LIVECORP chief executive Cameron Hall expects the Australian sheep export market to continue growing, and believes it can remain unaffected by the global financial crises crippling other sectors.
Some 4.15 million sheep worth about $344 million were sold from June '08 to May '09, up at least 15 per cent in value on the 4 million sheep sold for $283 million in the previous '07/08 financial year.
Mr Hall, who is due to announce full-year results late next month, said the industry was able to escape a demand backlash because of the continual growth in the Middle East population and economy.
But he admitted supply was now at a critical level.
"It has been particularly difficult," Mr Hall said.
"The real requirement is for the wool industry, meat processors and live sheep exporting to work together to give clear market signals to producers."
The Australian Bureau of Statistics reports sheep and lamb numbers in 2007-08 fell to 76.9 million, its lowest level recorded since 1920.
"To see exporters offering forward contracts and reasonably long-term ones is a significant signal where the industry is at and the demand for sheep," Mr Hall said.
In 1999 the full-year results were around 5 million sheep exported at a value of $188 million.
"The average price of sheep has more than doubled (since then) ... it's gone from $37 a head to $83 at the end of May this year."
Nationwide 63pc of agricultural exports have been negatively affected by the global financial crises, significantly lower than the national average of 71pc, according to the DHL export barometer released last Friday.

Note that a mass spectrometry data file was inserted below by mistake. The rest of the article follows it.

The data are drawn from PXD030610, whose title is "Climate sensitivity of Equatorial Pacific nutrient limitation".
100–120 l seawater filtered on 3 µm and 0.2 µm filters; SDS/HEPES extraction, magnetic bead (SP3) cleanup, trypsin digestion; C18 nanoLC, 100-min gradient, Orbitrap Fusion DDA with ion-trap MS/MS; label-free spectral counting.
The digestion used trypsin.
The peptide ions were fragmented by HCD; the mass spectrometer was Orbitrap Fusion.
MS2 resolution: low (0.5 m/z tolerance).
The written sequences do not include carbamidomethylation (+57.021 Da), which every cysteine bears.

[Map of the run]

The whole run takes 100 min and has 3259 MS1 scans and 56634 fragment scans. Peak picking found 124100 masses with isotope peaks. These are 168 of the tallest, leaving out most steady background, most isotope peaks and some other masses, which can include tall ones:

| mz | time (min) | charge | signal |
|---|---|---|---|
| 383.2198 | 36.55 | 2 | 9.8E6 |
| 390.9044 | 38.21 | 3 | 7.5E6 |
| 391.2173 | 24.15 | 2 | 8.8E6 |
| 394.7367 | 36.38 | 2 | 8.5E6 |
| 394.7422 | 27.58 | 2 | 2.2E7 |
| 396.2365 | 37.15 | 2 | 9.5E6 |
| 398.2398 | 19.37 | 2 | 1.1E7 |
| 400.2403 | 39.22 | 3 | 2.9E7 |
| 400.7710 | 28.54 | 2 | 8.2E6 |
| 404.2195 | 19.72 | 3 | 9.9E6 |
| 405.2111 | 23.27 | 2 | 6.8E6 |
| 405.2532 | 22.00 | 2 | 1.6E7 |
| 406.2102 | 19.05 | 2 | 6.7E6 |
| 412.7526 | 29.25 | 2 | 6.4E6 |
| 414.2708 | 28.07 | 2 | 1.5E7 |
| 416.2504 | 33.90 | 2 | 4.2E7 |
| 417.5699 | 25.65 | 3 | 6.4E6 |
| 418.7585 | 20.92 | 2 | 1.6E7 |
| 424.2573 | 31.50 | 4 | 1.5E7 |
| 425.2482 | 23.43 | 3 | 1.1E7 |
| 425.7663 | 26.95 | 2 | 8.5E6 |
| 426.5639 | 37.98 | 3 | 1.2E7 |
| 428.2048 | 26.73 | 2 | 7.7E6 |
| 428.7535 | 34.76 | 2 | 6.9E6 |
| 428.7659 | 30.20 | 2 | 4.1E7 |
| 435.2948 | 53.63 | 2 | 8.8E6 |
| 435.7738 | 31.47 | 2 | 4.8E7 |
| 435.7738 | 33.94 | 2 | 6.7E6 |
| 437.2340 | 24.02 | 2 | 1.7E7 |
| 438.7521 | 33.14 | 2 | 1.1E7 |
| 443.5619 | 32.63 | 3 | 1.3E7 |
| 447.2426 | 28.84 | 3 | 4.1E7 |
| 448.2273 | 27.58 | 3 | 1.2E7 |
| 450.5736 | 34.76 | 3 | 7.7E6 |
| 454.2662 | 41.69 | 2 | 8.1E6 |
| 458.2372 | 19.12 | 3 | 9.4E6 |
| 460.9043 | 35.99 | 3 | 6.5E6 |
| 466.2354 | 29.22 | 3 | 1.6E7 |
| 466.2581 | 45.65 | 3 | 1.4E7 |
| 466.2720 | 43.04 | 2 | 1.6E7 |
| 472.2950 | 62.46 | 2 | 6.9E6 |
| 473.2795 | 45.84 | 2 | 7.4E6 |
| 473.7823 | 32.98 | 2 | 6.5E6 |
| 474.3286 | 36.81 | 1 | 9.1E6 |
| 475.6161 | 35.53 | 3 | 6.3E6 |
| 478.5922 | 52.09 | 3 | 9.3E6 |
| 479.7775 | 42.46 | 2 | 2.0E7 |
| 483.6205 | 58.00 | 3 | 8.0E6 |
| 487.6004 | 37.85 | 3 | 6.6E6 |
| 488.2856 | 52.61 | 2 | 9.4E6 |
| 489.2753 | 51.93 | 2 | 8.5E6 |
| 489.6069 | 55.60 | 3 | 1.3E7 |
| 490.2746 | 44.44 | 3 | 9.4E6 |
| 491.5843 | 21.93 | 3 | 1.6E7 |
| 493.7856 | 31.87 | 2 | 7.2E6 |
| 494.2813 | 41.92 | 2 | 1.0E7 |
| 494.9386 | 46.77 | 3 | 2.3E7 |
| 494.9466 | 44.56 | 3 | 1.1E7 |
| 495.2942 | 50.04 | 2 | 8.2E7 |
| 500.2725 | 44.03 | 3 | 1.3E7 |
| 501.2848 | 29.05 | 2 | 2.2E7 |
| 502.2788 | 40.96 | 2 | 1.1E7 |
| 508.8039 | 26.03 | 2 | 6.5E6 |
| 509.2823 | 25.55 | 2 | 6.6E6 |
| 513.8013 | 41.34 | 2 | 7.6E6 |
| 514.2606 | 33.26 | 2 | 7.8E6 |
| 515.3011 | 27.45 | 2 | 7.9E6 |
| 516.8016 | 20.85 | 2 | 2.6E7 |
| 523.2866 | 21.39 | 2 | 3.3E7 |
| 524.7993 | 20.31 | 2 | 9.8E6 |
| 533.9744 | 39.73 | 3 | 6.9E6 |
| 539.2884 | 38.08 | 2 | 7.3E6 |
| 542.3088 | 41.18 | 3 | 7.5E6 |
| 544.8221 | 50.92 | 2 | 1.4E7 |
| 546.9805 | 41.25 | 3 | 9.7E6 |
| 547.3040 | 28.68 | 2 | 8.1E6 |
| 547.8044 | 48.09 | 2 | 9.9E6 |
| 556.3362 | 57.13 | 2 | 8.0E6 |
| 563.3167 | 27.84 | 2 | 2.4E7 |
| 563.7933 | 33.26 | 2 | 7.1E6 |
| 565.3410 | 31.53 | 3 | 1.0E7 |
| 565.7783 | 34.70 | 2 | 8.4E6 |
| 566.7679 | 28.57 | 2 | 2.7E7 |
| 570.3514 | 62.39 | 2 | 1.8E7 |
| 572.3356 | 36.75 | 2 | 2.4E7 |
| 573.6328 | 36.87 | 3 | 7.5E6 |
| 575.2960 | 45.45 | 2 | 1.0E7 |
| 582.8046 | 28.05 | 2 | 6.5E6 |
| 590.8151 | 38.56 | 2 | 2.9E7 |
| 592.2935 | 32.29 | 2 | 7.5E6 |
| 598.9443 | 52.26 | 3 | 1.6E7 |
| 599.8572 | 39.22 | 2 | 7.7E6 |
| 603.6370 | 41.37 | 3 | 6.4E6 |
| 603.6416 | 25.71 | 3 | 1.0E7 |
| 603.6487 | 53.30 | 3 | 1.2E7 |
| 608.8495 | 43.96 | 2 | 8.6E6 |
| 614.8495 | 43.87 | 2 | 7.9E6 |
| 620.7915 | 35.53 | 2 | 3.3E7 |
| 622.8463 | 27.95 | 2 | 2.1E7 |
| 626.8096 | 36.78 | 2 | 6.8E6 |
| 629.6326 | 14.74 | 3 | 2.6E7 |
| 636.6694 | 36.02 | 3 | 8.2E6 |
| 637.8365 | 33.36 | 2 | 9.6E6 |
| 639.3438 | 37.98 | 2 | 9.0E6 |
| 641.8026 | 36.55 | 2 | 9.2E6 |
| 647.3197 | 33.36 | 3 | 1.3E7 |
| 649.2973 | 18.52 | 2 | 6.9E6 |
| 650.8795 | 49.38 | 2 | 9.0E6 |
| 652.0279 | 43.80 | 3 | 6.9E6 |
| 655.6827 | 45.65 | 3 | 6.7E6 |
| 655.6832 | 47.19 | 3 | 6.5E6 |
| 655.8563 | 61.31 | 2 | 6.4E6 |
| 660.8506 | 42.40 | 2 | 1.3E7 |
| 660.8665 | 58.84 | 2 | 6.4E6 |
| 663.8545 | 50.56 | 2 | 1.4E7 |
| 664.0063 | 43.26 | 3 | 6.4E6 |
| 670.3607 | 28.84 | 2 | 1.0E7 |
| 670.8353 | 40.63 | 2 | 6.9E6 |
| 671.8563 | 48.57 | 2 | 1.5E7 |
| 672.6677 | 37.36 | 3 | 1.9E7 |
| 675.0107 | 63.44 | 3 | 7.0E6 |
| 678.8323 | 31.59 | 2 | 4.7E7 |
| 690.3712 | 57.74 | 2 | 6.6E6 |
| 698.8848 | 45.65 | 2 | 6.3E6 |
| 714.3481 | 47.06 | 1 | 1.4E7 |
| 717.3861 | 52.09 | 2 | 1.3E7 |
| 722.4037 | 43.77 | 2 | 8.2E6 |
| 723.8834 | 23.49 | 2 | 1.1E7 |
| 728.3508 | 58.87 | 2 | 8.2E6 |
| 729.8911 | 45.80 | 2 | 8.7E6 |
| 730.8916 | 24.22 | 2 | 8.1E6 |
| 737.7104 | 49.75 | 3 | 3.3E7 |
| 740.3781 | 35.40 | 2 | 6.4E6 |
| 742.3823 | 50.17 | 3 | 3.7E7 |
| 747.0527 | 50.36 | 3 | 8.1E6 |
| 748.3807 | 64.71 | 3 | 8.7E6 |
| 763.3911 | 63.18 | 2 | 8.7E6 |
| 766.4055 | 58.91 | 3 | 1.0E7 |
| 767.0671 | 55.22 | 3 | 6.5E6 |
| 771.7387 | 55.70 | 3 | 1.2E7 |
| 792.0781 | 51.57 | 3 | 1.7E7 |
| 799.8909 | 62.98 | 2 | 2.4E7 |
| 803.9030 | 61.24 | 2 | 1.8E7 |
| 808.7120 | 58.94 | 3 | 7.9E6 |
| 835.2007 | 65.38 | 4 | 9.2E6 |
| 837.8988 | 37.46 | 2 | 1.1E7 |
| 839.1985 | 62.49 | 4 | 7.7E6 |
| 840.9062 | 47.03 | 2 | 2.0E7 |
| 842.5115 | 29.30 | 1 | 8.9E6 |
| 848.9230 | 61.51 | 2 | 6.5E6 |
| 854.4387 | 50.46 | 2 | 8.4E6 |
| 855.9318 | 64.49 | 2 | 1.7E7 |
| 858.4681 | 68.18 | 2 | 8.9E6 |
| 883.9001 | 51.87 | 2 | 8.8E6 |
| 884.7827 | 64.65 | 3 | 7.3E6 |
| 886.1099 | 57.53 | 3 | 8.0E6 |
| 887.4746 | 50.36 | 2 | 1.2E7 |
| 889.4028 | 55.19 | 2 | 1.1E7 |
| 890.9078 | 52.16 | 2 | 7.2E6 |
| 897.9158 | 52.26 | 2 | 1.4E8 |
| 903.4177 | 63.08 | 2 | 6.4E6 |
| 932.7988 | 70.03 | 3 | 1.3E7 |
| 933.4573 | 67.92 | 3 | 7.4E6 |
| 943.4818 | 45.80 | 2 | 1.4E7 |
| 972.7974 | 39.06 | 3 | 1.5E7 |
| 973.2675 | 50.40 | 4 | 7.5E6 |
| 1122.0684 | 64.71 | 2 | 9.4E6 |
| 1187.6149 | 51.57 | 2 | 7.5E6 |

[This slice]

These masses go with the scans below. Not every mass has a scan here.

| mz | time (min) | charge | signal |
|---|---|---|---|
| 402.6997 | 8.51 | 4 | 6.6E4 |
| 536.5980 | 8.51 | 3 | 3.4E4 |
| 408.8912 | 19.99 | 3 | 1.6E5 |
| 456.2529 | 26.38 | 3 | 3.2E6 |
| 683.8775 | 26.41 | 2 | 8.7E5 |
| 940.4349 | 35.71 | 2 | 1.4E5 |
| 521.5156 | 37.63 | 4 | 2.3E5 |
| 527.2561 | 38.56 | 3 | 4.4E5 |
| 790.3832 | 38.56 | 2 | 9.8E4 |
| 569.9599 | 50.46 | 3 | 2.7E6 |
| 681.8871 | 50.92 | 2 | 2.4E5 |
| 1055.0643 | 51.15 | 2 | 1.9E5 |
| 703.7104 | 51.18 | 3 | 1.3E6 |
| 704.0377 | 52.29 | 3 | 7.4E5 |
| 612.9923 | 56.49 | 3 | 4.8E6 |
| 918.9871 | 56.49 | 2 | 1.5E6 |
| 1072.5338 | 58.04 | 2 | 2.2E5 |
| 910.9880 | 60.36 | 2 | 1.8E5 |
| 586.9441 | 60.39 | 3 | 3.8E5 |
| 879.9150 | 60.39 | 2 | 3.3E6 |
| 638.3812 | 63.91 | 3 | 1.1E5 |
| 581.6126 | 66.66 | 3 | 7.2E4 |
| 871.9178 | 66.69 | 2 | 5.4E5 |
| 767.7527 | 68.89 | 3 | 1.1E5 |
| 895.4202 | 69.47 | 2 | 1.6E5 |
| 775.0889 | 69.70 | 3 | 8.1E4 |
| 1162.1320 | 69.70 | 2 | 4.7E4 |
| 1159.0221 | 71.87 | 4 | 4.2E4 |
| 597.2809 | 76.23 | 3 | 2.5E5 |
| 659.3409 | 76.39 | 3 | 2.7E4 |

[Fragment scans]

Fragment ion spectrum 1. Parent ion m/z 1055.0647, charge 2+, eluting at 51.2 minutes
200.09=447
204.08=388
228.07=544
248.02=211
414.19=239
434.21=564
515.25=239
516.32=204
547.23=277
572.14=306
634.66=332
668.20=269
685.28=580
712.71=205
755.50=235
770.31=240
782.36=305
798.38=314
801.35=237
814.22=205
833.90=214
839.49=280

The survey of 864 Australian exporters identified the Middle East as the key export destination, with 56pc of respondents confident of increasing sales to this region over the next 12 months.
China slipped from first to fourth position on the ranking, falling 9pc from last year.
Due to the global economic downturn, exporters reported a record slump in sales in the last three months; however exporters with less than five years experience faired much better with a 38pc rise in orders compared to 27pc for companies exporting for more than 20 years.
Austrade chief economist Tim Harcourt said: "Despite the global financial crisis and the bleak economic outlook in OECD, Australian exporters are persisting with their overseas campaigns.
"We've seen a spate of new exporters testing the market following a competitive exchange rate earlier in the year, providing a good head start into overseas markets.
"However experienced exporters who are locked into long-term contracts are more affected by price fluctuations and are less flexible to explore new opportunities in more stable markets."
Oceania senior vice president Gary Edstein said the results underscore the resilience and confidence of new Australian exporters.
"Riding on the back of their recent success, the outlook is also sunnier for new exporters with 64pc forecasting an increase in their profitability in the next 12 months compared to 34pc of seasoned exporters."
The mining industry has suffered the biggest hit because of the global financial crises, with 89pc of exporters likely to have had their sales negatively affected.
The export report comes as the Australian consumer confidence index soared 23pc in the last two months.
The jump in Australian shopping trends is the biggest rise in consumer confidence in the 34-year history of the Westpac Melbourne Institute measure.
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